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College Females Skip Meals, Smoke to Lose Weight

But only 19 percent exercise enough to maintain a healthy weight

FRIDAY, March 31 (HealthDay News) -- Nine percent of college women smoke cigarettes to lose weight and 32 percent skip breakfast, but only 19 percent exercise enough to stay trim, according to a study published online March 31 in the Nutrition Journal.

Brenda M. Malinauskas, Ph.D., of East Carolina University in Greenville, N.C., and colleagues measured and weighed 185 female college students aged 18 to 24, and surveyed them about their dieting and exercise habits.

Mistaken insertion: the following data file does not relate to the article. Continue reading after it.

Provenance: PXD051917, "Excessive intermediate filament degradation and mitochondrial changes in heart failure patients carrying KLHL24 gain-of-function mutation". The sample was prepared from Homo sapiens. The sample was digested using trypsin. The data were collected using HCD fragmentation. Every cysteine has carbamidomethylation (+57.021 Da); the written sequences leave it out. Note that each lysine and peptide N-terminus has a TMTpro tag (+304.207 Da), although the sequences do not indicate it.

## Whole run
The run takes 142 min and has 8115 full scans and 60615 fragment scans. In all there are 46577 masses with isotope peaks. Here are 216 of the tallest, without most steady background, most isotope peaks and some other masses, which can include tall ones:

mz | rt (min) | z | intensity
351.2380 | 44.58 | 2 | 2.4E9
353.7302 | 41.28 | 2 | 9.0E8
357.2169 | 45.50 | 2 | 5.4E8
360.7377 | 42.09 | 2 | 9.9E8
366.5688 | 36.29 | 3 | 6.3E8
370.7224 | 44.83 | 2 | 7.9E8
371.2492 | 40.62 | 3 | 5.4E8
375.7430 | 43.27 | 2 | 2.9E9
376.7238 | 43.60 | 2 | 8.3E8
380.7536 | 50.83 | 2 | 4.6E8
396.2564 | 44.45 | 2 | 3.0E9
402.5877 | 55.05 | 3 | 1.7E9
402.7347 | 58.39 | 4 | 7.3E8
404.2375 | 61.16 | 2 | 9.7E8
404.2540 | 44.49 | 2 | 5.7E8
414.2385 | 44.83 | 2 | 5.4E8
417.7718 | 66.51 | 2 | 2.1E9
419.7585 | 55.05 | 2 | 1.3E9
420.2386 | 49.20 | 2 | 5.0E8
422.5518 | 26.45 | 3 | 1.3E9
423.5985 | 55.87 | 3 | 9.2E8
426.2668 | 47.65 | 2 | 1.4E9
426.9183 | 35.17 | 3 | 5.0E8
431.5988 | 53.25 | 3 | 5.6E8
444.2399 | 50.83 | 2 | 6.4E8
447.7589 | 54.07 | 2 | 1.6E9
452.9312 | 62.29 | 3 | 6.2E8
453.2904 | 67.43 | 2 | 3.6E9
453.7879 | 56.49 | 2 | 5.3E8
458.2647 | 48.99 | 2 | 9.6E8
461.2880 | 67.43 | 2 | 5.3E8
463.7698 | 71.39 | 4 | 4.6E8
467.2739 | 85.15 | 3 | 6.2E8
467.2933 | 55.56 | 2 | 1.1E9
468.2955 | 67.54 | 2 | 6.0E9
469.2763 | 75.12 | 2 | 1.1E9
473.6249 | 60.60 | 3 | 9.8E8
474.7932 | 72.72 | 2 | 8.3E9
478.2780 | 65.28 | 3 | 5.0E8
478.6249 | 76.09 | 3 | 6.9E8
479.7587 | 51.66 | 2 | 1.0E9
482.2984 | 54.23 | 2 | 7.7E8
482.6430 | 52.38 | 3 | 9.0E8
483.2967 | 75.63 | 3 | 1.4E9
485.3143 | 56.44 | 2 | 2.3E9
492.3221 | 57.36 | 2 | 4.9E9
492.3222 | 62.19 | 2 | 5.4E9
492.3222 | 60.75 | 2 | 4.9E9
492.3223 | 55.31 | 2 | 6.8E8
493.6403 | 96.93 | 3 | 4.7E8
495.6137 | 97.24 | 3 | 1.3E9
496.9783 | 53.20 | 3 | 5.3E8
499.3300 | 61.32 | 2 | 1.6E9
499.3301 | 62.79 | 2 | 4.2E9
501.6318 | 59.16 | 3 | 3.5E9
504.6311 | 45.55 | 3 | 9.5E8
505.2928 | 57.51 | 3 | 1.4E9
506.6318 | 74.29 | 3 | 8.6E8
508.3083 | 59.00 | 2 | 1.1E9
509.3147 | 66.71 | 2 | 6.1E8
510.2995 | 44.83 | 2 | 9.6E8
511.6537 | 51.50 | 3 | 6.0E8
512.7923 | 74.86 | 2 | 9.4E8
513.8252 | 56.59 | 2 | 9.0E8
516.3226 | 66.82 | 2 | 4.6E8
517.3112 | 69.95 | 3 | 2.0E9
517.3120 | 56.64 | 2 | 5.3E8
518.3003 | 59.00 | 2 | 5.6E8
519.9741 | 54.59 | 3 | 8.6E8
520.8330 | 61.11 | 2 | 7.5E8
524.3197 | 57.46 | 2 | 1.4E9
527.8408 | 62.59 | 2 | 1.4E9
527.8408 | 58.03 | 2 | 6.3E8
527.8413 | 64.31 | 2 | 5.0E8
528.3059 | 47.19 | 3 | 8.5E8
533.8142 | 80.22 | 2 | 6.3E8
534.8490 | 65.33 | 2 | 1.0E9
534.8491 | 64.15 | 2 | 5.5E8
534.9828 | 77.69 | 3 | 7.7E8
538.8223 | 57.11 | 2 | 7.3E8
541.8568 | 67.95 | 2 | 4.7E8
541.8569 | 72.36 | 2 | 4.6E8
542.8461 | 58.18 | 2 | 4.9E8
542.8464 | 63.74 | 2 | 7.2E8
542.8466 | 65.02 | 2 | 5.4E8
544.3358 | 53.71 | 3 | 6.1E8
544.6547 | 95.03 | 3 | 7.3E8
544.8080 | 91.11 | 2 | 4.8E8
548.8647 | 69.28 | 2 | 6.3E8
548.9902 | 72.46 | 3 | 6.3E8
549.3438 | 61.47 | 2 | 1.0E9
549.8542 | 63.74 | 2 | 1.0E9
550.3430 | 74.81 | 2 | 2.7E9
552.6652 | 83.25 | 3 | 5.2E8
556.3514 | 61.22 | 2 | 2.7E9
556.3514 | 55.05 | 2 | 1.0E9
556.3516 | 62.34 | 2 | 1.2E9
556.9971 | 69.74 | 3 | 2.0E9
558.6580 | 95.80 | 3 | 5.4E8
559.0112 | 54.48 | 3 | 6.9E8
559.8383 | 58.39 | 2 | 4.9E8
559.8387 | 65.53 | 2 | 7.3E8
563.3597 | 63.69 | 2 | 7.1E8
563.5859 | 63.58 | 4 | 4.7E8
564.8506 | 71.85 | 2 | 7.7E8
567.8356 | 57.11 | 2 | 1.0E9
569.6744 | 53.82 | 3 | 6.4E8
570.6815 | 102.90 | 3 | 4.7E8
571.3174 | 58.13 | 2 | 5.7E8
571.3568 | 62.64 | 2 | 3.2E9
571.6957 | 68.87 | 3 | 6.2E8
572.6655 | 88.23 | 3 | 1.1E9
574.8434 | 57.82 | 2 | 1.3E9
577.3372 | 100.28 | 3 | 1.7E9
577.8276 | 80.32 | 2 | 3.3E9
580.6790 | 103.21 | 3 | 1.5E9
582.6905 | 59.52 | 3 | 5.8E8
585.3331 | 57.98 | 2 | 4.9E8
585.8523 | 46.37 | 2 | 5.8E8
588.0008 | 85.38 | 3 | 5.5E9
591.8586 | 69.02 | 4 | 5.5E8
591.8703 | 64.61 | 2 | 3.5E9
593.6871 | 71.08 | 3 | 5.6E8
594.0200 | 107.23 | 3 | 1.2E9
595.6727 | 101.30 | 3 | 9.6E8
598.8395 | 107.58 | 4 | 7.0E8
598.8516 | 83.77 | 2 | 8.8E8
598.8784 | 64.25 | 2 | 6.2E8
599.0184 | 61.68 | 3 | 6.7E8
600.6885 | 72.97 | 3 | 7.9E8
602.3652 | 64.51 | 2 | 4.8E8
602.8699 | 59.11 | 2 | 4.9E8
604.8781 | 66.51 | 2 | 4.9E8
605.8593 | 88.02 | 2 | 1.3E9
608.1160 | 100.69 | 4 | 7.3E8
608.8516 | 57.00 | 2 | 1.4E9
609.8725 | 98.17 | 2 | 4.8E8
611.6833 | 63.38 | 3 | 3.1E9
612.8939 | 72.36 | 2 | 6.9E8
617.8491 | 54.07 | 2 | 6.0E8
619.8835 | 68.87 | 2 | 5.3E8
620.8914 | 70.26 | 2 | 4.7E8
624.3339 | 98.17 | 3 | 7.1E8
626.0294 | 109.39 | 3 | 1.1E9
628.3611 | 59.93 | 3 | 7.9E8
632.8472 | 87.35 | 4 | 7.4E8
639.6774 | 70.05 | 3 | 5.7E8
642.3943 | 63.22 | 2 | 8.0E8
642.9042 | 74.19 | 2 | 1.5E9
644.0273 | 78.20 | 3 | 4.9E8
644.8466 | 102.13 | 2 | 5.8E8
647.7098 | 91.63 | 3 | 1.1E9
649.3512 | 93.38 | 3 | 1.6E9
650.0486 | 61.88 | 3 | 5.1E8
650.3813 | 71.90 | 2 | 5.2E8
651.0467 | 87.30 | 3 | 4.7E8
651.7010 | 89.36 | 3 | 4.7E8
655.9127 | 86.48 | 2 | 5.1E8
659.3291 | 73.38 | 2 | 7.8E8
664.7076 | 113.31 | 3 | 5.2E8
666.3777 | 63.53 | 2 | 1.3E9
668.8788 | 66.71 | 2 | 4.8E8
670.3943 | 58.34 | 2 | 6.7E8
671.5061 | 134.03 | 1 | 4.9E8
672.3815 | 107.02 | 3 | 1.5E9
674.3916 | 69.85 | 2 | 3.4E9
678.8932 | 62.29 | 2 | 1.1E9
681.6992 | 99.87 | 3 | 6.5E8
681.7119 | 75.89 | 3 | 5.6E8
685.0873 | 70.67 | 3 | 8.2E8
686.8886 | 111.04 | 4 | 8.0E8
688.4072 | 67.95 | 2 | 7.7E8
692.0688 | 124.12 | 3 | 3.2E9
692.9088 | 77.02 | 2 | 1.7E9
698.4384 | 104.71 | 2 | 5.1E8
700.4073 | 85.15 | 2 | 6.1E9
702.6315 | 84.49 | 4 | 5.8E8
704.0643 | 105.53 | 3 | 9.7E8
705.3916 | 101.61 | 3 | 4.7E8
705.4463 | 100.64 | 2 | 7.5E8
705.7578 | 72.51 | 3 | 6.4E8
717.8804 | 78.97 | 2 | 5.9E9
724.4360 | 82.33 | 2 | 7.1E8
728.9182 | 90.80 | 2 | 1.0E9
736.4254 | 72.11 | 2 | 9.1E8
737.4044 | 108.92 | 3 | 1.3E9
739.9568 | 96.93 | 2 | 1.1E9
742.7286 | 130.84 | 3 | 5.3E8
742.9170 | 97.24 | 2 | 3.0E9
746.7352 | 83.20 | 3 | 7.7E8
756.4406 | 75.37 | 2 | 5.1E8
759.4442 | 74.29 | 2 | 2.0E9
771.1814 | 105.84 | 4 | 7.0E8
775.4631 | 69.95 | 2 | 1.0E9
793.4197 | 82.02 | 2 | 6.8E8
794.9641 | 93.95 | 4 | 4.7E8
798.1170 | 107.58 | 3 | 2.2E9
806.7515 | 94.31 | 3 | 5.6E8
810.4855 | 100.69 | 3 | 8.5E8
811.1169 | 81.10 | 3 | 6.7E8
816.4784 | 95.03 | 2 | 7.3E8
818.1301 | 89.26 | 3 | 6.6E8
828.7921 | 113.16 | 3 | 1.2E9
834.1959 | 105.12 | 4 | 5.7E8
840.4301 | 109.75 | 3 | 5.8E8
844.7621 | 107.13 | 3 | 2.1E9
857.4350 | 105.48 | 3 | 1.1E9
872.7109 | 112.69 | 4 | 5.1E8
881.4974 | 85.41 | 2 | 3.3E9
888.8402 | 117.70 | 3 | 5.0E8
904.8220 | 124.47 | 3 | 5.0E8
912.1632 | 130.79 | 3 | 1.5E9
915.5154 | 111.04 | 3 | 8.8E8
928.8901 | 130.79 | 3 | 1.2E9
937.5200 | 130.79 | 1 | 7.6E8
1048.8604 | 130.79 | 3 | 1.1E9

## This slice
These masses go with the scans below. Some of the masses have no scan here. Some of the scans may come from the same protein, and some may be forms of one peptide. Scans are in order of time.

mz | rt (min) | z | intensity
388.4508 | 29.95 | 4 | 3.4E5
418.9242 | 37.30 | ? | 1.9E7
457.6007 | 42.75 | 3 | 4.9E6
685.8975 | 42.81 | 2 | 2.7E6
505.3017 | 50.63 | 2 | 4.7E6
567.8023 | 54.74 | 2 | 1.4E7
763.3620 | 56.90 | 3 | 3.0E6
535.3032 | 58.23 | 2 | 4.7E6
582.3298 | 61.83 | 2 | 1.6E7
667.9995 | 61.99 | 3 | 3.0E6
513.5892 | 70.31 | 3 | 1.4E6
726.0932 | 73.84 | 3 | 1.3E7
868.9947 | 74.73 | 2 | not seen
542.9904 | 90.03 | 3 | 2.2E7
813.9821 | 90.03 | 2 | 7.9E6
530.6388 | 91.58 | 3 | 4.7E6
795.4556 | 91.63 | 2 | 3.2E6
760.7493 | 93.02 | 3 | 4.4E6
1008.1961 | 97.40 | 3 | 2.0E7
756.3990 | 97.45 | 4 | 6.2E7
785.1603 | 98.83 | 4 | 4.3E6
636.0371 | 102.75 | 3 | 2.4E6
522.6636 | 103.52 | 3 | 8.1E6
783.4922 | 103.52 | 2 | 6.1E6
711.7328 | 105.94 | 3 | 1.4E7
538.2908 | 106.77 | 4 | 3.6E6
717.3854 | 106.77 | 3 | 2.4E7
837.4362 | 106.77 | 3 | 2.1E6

The researchers found that 83 percent of the women dieted to lose weight, and 80 percent said they used exercise to keep off excess pounds. But only 19 percent did enough exercise to manage their weight.

In the most common inappropriate weight-loss strategy, nine percent of the college women smoked cigarettes to lose weight, and 32 percent skipped breakfast, the researchers found .

"Collectively, results indicate female college students, regardless of weight status, would benefit from open discussions with health educators regarding healthy and effective dieting practices to achieve/maintain a healthy body weight," the authors wrote. "The results are subject to replication among high school, middle-aged, and older females."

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